In 1972, an F-4 piloted by Maj. Phil Handley shot down a MiG-19 with his plane’s gun — the only recorded aerial gun kill performed at supersonic speed.
Eventually, the Air Force upgraded all of its F-4Es with wing-slats that significantly improved maneuverability at a slight cost in speed. New J79 engines even dealt with the problem of the F-4’s visible black smoke.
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The Navy, in contrast, perceived the problem as being a lack of Air Combat Maneuvering training, and instituted the Top Gun training program in 1968. Navy pilots went on to score a superior kill ratio over Vietnam of 40 victories for seven planes lost in air-to-air combat.
The Air Force’s Phantoms claimed 107 air-to-air kills for 33 lost to MiGs, and the Marine Corps claimed three. Ground fire shot down 474 Phantoms in all services, as the heavy-lifting Phantom fighters did double duty as ground-attack aircraft.
Two sub-variants of the Phantom also distinguished themselves — the RF-4 photo reconnaissance plane, optimized for speed, and the Wild Weasel, specialized in attacking enemy surface-to-air missiles defenses.
The last American F-4s would see action during Operation Desert Storm, before being retired in 1996. The Pentagon later converted some into QF-4 target practice drones.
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Phantoms in the Middle East:
However, the Phantoms proliferated around the world. The F-4 saw extensive use in Israeli service, scoring 116 air-to-air kills against the Egyptian and Syrian air forces, starting in 1969 during the War of Attrition.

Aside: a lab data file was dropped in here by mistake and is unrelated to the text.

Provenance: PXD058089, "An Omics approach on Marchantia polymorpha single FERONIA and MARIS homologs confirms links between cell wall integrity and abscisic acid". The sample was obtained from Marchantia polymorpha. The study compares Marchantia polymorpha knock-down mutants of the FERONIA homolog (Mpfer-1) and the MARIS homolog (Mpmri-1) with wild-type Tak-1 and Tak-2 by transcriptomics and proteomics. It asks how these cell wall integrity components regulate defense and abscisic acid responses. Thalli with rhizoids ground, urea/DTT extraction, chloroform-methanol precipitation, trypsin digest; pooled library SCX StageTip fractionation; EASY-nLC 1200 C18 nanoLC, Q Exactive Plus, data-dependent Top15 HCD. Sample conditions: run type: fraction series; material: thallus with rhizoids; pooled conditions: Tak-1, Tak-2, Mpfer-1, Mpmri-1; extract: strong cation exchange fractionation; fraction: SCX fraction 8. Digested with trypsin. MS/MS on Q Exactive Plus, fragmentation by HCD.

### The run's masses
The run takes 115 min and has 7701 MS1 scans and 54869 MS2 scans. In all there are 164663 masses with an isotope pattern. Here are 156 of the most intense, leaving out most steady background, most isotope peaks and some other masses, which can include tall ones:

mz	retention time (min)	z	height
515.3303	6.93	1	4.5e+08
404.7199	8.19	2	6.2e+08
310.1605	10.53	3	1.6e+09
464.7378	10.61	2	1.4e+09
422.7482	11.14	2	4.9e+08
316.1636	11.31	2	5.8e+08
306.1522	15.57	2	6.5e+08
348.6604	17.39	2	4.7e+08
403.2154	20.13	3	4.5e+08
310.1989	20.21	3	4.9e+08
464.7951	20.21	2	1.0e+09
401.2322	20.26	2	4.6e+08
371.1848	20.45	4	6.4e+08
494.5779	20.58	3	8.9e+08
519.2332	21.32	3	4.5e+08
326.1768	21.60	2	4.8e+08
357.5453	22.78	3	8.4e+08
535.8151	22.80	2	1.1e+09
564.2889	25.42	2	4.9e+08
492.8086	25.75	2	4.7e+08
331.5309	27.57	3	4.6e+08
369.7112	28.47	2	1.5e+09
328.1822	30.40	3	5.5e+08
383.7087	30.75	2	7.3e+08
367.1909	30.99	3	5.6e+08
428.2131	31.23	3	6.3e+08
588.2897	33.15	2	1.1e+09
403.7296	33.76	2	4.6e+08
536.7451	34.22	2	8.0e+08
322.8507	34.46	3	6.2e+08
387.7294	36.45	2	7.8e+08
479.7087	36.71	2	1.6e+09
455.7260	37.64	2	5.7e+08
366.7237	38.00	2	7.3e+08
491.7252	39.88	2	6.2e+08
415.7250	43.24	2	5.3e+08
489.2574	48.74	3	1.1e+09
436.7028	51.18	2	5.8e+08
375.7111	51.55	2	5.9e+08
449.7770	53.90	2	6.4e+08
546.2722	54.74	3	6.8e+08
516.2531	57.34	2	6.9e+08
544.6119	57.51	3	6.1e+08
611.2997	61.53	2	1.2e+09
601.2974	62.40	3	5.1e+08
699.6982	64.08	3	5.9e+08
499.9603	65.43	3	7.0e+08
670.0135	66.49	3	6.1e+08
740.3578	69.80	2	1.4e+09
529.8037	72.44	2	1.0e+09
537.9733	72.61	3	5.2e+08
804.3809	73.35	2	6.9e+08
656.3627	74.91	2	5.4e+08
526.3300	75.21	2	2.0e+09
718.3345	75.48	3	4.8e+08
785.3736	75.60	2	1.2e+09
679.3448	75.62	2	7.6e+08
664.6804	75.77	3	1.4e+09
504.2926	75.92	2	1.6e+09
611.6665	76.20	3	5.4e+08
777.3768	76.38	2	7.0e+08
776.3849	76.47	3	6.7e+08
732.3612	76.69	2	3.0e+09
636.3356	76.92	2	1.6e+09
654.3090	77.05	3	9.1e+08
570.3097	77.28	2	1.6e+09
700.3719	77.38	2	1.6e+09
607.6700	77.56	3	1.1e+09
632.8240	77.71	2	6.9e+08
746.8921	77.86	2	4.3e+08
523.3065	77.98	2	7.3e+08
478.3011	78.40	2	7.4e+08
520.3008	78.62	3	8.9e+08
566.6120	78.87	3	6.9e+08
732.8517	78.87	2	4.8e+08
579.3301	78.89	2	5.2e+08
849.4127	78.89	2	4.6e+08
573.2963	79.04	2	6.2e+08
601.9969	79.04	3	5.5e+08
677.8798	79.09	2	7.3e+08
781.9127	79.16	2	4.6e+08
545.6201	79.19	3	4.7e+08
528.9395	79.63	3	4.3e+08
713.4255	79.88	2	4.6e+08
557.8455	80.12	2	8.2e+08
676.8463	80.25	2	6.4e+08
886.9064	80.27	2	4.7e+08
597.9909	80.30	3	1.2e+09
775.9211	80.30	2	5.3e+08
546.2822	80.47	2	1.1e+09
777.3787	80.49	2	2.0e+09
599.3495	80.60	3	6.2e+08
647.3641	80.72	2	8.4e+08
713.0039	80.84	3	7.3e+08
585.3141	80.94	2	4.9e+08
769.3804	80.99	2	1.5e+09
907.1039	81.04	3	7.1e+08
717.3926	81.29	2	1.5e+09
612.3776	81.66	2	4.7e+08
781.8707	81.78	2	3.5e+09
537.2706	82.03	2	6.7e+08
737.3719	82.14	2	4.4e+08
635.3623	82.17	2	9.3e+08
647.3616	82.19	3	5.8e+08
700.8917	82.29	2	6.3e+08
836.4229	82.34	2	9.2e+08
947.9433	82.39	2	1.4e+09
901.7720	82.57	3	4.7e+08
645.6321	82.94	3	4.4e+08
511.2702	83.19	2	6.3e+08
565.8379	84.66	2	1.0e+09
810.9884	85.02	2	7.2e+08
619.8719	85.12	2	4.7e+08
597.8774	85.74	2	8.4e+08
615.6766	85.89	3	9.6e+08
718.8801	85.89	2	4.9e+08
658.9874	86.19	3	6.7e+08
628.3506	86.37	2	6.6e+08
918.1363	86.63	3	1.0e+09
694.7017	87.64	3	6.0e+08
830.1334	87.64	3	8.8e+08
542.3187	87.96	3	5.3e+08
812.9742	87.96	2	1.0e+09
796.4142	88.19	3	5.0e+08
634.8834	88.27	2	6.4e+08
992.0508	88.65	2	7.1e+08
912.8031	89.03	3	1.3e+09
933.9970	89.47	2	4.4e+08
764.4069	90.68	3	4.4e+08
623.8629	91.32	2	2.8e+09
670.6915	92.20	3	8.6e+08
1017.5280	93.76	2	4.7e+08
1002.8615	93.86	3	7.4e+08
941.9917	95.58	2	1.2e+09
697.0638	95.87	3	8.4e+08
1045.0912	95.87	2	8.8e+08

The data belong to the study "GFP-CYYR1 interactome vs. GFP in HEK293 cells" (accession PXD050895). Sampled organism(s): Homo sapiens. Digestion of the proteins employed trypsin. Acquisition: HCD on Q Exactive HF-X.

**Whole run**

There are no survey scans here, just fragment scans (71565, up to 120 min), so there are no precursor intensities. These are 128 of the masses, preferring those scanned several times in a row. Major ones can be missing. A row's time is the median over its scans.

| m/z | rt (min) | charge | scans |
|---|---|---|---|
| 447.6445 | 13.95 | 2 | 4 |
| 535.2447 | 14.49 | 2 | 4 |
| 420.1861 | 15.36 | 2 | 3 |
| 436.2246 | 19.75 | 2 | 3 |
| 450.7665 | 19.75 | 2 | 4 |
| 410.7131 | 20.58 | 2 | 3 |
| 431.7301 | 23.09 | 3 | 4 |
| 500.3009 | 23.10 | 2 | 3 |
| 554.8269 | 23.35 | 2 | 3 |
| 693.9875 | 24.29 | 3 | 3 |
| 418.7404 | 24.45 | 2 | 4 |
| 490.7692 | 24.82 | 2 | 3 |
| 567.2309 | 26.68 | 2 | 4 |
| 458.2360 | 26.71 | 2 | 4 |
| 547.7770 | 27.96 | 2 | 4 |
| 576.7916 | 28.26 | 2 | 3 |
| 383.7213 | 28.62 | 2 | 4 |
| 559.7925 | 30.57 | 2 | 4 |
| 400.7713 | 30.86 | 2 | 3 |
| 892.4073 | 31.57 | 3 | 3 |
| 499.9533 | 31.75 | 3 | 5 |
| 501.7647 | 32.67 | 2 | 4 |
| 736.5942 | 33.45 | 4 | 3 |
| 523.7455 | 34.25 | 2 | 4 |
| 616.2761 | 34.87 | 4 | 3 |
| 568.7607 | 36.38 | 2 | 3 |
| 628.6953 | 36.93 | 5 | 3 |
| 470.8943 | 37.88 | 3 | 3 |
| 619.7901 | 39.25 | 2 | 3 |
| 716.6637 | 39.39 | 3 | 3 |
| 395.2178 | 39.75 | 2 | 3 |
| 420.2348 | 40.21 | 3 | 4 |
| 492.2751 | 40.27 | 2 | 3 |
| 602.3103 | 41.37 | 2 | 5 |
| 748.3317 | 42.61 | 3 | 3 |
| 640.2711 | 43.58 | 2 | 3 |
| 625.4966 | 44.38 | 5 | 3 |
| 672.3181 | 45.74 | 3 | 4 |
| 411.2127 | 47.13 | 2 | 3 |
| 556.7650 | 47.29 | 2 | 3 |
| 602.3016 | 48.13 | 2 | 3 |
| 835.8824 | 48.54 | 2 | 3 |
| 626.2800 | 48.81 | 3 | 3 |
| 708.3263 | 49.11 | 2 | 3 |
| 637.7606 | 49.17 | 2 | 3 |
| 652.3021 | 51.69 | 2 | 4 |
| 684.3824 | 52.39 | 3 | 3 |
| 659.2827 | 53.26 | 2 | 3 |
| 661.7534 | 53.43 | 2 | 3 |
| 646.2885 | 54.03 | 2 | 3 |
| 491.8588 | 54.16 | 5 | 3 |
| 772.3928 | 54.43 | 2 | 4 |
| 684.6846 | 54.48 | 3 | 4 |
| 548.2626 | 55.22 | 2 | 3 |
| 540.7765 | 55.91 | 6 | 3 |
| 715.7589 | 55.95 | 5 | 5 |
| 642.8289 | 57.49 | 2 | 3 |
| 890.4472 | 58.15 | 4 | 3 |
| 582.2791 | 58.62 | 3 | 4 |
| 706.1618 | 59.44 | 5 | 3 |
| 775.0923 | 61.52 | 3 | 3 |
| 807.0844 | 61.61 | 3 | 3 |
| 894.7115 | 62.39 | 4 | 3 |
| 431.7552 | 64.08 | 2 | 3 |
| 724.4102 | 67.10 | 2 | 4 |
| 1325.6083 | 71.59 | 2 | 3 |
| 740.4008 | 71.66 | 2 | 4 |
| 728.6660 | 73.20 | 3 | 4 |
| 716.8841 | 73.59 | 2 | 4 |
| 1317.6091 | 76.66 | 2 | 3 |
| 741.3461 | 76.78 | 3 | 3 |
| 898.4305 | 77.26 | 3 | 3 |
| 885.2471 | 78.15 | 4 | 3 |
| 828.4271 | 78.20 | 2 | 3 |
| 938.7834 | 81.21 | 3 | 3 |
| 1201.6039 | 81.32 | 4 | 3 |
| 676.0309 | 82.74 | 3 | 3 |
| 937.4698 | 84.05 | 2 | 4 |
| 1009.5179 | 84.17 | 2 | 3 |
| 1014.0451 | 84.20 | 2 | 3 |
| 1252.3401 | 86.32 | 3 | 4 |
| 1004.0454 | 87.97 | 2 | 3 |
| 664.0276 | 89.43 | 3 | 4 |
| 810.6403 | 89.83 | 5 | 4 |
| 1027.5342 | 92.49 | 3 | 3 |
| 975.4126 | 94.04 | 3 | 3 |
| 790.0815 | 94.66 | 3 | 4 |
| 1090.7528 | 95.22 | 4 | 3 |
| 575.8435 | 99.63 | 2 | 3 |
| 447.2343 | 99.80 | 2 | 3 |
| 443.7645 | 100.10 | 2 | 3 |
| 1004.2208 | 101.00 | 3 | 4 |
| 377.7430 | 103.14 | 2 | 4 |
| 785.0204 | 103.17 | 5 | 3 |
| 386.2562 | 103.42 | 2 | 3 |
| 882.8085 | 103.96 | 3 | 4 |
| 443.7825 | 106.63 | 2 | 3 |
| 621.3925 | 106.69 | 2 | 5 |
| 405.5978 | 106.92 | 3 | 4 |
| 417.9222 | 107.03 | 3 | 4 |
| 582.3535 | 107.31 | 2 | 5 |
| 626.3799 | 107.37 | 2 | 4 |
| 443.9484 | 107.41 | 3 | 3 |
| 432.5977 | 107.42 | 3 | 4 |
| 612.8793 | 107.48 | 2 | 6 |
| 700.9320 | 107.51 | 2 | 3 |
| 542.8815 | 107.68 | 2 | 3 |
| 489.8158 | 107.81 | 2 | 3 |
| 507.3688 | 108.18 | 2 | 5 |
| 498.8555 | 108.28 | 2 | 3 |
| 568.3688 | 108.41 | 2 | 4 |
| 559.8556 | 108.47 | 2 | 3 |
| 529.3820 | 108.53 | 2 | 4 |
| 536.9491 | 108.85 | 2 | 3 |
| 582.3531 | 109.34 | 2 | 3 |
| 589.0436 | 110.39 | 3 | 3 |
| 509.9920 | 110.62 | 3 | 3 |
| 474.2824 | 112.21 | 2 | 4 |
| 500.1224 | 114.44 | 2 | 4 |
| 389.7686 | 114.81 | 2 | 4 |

In one engagement on the first day of the Yom Kippur War in 1973, 28 Egyptian MiGs attacked Ofir Air Base. Just two Phantoms managed to scramble in defense, but they shot down seven of the attackers.
The Israeli Phantoms’ primary target — and most deadly foe — during these campaigns were Arab surface-to-air missile batteries. SAMs accounted for most of the 36 Israeli Phantoms lost in action.
The swan song of the Israeli Phantom force came during Israel’s 1982 intervention in the War in Lebanon, when Phantoms — escorted by new F-15s and F-16s — wiped out all 30 of Syria’s SAM batteries in the Bekaa Valley in one day without losing a single plane in Operation Mole Cricket 19.
Iran received 225 F-4s from the United States prior to the Iranian Revolution. These formed the backbone of the Iranian fighter force during the nine-year-long war with Iraq. The Phantom reportedly acquitted itself well versus Iraqi MiGs, and carried out several long-range raids on the Iraqi airfields. The actual number of air-to-air kills remains disputed.
21st century Phantoms:
The Phantom still sees service. But it’s somewhat of an anomaly. Just compare it to F-15 Eagle.
The F-15, which entered service in 1975, is emblematic of fourth-generation fighter aircraft that remain the mainstay of modern air forces today. The F-15 is also deliberately unlike the F-4. It’s a heavy, twin-engine, two-seat fighter and an agile dogfighter.
When the F-15 and the lighter F-16 saw their first major air action over Lebanon in 1982, they shot down more than 80 Syrian third-generation MiGs at no loss.
The supremacy of the fourth-generation was confirmed again in the Gulf War, in which Iraqi fighters shot down only one fourth-generation fighter (an F/A-18 Hornet) for the loss of 33 of their third-generation aircraft. How could the F-4 possibly keep up in this new environment?
Easy — by integrating the same modern hardware used in the fourth generation.
The Phantoms flown by the Turkish and Greek air forces both have modern pulse-doppler radars, which give the F-4 “look down-shoot down” capabilities. In the past, high-flying radars had trouble detecting low-flying aircraft because the radar waves bouncing off the ground created a cluttering effect. Active Doppler radars cut through the ground clutter.